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Album: Disappear
# Song Title   Time
1)    Motivate
2)    Sodomy
3)    Crybaby
4)    Anticop
5)    Terrible People
6)    Pyro
7)    In My Head
8)    Renounce
9)    Socialite
10)    Wasted
11)    Automatic
12)    Paranoid
13)    Disappear
Product Details


Performer Notes
  • TSOL: Jack Grisham (vocals, piano); Ron Emory (guitar, background vocals); Mike Roche (bass); Jay O'Brien (drums).
  • Additional personnel includes: Alan Morphew (trumpet); Pat O'Leary (background vocals).
  • Recorded at Track Record Studios, North Hollywood, California.
  • Personnel: Ron Emory (vocals, guitar); Jack Grisham (vocals, piano); Alan Morphew (trumpet); Jay O'Brian (drums); Pat O'Leary (background vocals).
  • Recording information: Track Record, North Hollywood, CA.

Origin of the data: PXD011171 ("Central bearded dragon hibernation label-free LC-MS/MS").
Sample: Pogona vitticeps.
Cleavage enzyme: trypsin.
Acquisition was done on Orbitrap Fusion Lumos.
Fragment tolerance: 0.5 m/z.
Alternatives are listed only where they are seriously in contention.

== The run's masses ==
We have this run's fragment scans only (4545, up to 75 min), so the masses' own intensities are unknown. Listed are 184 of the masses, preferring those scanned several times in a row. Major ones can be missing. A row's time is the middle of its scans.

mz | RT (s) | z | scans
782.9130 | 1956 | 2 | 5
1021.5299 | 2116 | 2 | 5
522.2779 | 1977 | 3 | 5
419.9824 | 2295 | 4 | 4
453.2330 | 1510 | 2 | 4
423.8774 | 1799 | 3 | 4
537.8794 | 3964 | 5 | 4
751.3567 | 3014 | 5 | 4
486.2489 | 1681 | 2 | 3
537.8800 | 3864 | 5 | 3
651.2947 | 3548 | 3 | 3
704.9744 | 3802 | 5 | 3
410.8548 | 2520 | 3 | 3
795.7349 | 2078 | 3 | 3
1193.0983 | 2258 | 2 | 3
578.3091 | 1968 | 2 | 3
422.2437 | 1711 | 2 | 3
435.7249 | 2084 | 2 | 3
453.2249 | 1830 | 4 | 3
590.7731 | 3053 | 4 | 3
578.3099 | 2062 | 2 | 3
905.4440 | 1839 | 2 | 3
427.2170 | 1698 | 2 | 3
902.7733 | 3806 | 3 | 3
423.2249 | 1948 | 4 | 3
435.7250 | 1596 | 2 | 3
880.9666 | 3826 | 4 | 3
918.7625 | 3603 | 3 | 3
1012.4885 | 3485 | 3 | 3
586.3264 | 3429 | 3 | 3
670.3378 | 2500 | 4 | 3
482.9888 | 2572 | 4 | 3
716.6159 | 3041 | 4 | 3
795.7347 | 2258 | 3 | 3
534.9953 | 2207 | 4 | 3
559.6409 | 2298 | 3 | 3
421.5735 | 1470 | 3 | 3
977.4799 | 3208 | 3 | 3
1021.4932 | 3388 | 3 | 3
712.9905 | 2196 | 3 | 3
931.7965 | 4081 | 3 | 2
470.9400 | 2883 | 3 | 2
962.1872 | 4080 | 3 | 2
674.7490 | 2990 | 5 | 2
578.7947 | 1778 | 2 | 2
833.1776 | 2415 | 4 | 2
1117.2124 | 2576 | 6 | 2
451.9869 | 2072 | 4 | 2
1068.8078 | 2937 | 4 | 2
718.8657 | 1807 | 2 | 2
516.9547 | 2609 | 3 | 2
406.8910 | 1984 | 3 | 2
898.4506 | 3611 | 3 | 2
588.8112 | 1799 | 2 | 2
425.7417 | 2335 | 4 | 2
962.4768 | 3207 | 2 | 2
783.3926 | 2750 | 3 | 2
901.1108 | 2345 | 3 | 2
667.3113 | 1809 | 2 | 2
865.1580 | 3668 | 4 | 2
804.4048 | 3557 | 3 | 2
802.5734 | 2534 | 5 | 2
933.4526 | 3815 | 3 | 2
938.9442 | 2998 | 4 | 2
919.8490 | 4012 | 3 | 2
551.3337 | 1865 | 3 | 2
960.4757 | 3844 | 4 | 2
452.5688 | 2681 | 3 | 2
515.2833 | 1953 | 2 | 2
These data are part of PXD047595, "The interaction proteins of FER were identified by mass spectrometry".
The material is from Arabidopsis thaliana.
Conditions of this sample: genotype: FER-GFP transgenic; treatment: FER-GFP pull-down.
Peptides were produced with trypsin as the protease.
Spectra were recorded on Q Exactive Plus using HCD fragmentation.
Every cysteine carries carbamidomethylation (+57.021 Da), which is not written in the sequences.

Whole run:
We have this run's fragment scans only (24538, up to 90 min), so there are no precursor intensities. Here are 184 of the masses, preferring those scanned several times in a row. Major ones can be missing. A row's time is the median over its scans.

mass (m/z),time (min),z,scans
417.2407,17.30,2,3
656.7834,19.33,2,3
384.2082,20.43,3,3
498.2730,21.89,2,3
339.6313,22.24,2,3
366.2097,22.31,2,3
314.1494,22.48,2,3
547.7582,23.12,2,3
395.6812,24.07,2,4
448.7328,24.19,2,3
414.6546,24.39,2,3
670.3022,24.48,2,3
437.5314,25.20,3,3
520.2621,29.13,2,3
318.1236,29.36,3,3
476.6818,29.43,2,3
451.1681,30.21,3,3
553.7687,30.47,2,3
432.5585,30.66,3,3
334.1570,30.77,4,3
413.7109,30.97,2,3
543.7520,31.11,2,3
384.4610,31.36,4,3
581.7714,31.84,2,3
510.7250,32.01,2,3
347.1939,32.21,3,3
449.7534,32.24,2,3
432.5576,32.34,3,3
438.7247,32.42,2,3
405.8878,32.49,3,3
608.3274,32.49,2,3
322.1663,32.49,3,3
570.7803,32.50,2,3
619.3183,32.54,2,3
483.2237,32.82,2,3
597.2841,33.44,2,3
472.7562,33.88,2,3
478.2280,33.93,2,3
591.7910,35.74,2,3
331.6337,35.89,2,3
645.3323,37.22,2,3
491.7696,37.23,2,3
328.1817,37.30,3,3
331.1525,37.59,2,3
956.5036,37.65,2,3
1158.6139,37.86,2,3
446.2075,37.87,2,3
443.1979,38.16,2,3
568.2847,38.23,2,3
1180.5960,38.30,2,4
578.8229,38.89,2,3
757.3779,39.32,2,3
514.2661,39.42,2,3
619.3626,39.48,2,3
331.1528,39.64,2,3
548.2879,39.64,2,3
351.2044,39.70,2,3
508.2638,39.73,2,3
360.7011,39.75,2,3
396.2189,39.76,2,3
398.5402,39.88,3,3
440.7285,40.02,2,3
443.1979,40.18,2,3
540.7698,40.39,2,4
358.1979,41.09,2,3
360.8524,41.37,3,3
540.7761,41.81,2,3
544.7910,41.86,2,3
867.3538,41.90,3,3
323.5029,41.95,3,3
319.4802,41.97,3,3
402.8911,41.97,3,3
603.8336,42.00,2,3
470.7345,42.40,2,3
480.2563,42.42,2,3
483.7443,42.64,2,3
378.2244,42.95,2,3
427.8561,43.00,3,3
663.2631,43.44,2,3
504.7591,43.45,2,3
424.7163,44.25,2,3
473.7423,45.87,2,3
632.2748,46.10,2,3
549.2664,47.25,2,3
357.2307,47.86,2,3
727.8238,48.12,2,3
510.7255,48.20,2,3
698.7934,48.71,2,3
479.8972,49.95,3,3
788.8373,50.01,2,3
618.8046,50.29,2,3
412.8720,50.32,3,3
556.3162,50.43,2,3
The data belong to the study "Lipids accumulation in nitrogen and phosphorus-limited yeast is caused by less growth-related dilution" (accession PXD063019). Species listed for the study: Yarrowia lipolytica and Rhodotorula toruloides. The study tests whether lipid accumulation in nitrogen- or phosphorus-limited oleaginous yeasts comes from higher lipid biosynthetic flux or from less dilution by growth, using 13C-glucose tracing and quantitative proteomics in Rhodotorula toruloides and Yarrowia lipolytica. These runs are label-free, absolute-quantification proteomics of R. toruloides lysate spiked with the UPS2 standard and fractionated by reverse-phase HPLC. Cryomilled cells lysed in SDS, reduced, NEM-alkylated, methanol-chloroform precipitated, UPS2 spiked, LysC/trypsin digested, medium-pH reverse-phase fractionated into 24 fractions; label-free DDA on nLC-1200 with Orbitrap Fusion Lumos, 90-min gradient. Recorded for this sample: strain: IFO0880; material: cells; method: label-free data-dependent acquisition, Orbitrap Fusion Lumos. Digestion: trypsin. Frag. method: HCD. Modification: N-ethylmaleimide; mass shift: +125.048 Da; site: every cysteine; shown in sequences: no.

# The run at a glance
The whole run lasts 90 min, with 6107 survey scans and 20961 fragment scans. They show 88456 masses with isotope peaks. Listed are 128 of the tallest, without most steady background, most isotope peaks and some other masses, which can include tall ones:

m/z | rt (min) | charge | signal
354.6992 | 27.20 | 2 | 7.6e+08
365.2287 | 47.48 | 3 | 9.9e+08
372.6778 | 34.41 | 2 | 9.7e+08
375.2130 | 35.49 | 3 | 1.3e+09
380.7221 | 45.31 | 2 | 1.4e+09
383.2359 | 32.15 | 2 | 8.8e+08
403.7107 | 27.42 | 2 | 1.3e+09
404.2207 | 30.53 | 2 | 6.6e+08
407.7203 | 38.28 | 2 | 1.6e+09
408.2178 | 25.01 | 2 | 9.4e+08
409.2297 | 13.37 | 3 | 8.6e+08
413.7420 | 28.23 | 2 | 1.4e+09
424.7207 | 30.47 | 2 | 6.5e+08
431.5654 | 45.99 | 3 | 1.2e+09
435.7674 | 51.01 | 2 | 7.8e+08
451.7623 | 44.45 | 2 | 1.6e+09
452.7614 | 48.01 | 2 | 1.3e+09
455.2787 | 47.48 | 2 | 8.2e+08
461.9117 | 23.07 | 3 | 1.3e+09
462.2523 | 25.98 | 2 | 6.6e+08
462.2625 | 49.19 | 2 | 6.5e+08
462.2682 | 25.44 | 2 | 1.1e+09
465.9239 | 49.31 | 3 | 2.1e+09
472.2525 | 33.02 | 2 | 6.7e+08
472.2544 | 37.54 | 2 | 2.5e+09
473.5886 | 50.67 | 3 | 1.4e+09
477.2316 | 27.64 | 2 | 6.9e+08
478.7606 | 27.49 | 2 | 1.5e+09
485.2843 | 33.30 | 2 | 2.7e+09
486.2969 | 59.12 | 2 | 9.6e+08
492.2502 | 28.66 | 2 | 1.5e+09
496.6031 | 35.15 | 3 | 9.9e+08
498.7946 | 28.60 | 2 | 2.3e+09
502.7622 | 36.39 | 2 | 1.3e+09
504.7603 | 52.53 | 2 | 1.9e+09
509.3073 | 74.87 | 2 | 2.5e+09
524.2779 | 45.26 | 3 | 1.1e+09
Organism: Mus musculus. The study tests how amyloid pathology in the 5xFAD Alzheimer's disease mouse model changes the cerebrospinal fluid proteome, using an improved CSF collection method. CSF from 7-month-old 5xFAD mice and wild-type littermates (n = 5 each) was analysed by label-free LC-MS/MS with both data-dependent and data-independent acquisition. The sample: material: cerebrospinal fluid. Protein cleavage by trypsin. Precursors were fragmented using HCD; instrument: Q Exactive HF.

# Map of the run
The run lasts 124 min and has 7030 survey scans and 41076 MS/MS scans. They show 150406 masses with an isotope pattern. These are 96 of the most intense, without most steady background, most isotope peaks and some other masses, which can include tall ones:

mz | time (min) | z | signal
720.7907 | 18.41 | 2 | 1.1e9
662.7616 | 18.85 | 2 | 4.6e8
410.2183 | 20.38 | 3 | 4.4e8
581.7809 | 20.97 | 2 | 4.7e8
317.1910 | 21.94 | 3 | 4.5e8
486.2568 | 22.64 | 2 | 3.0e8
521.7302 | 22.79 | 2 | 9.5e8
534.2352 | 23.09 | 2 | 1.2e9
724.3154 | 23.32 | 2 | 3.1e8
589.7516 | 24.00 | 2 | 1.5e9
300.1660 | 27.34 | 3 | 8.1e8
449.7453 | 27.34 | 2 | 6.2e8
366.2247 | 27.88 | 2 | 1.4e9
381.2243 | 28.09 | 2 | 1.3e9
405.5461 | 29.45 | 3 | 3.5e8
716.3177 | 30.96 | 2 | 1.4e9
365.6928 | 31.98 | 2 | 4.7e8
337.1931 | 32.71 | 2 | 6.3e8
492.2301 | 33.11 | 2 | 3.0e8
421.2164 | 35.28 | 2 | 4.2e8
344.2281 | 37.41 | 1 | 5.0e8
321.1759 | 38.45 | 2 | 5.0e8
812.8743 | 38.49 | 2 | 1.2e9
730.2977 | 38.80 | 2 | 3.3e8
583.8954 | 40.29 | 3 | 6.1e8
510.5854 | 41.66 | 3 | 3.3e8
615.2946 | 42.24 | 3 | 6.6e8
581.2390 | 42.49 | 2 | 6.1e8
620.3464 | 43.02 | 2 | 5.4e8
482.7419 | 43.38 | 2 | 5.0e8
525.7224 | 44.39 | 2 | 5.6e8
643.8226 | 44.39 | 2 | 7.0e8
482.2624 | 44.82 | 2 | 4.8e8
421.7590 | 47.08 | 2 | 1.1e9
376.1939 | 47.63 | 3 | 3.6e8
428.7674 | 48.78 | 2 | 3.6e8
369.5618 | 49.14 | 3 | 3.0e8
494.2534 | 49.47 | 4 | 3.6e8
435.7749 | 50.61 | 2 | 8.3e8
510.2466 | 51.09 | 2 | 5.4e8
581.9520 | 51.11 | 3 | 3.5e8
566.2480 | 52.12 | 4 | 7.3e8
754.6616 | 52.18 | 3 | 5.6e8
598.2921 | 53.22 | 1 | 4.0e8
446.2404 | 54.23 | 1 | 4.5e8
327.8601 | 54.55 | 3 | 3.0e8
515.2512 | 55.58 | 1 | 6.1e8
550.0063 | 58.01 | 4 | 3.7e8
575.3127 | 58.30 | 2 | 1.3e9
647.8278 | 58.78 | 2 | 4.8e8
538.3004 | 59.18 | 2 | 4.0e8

• The story continues, and for those of you who have lost the plot, this is the third incarnation of TSOL, a dead ringer for the original one, bar the inclusion of new drummer Jay O'Brien into the old lineup of vocalist Jack Grisham, guitarist/vocalist Ron Emory, and bassist Mike Roche. The sound, too, is more reminiscent of yore than the mach-two model, and returns the group to its previous punk roots, or in some cases, punk's roots. Oddly enough, the first song on the record, "Sodomy," is straight out of the Sex Pistols' handbook, so much so that Steve Jones is already spending the expected royalty check. The Dead Kennedys are also checking their bank balance, expecting to see a bonus from "Crybaby," but then the group settles down and starts slamming out the kind of music you expect from TSOL. Obnoxious, pounding, darkly melodic, fierce, and fiery, this is the seminal sound behind the band's legendary status. Emory's trademark death rock riffs seep around the edges, interspersed with punk rock kicks and rockabilly licks. At its best, TSOL were dangerously infectious, and on Disappear it easily reaches these spiraling heights again, with a clutch of catchy numbers coming so fast and furious in the center of the album that the songs become almost a blur, a perfect set that barely pauses for breath. Which makes "Renounce" all the more disconcerting, not just for the slow, jangly, acoustic intro, but in its heavy debt to the Buzzcocks. Equally unexpected is the horn solos, piano parts, and vocal samples garnishing the record, but even all that pales next to "Society," where Brit pop meets death rock -- think the bastard offspring of Jarvis Cocker and Siouxsie Sue, brilliant. The album may be titled Disappear, but TSOL have in reality reappeared in all its former glory. ~ Jo-Ann Greene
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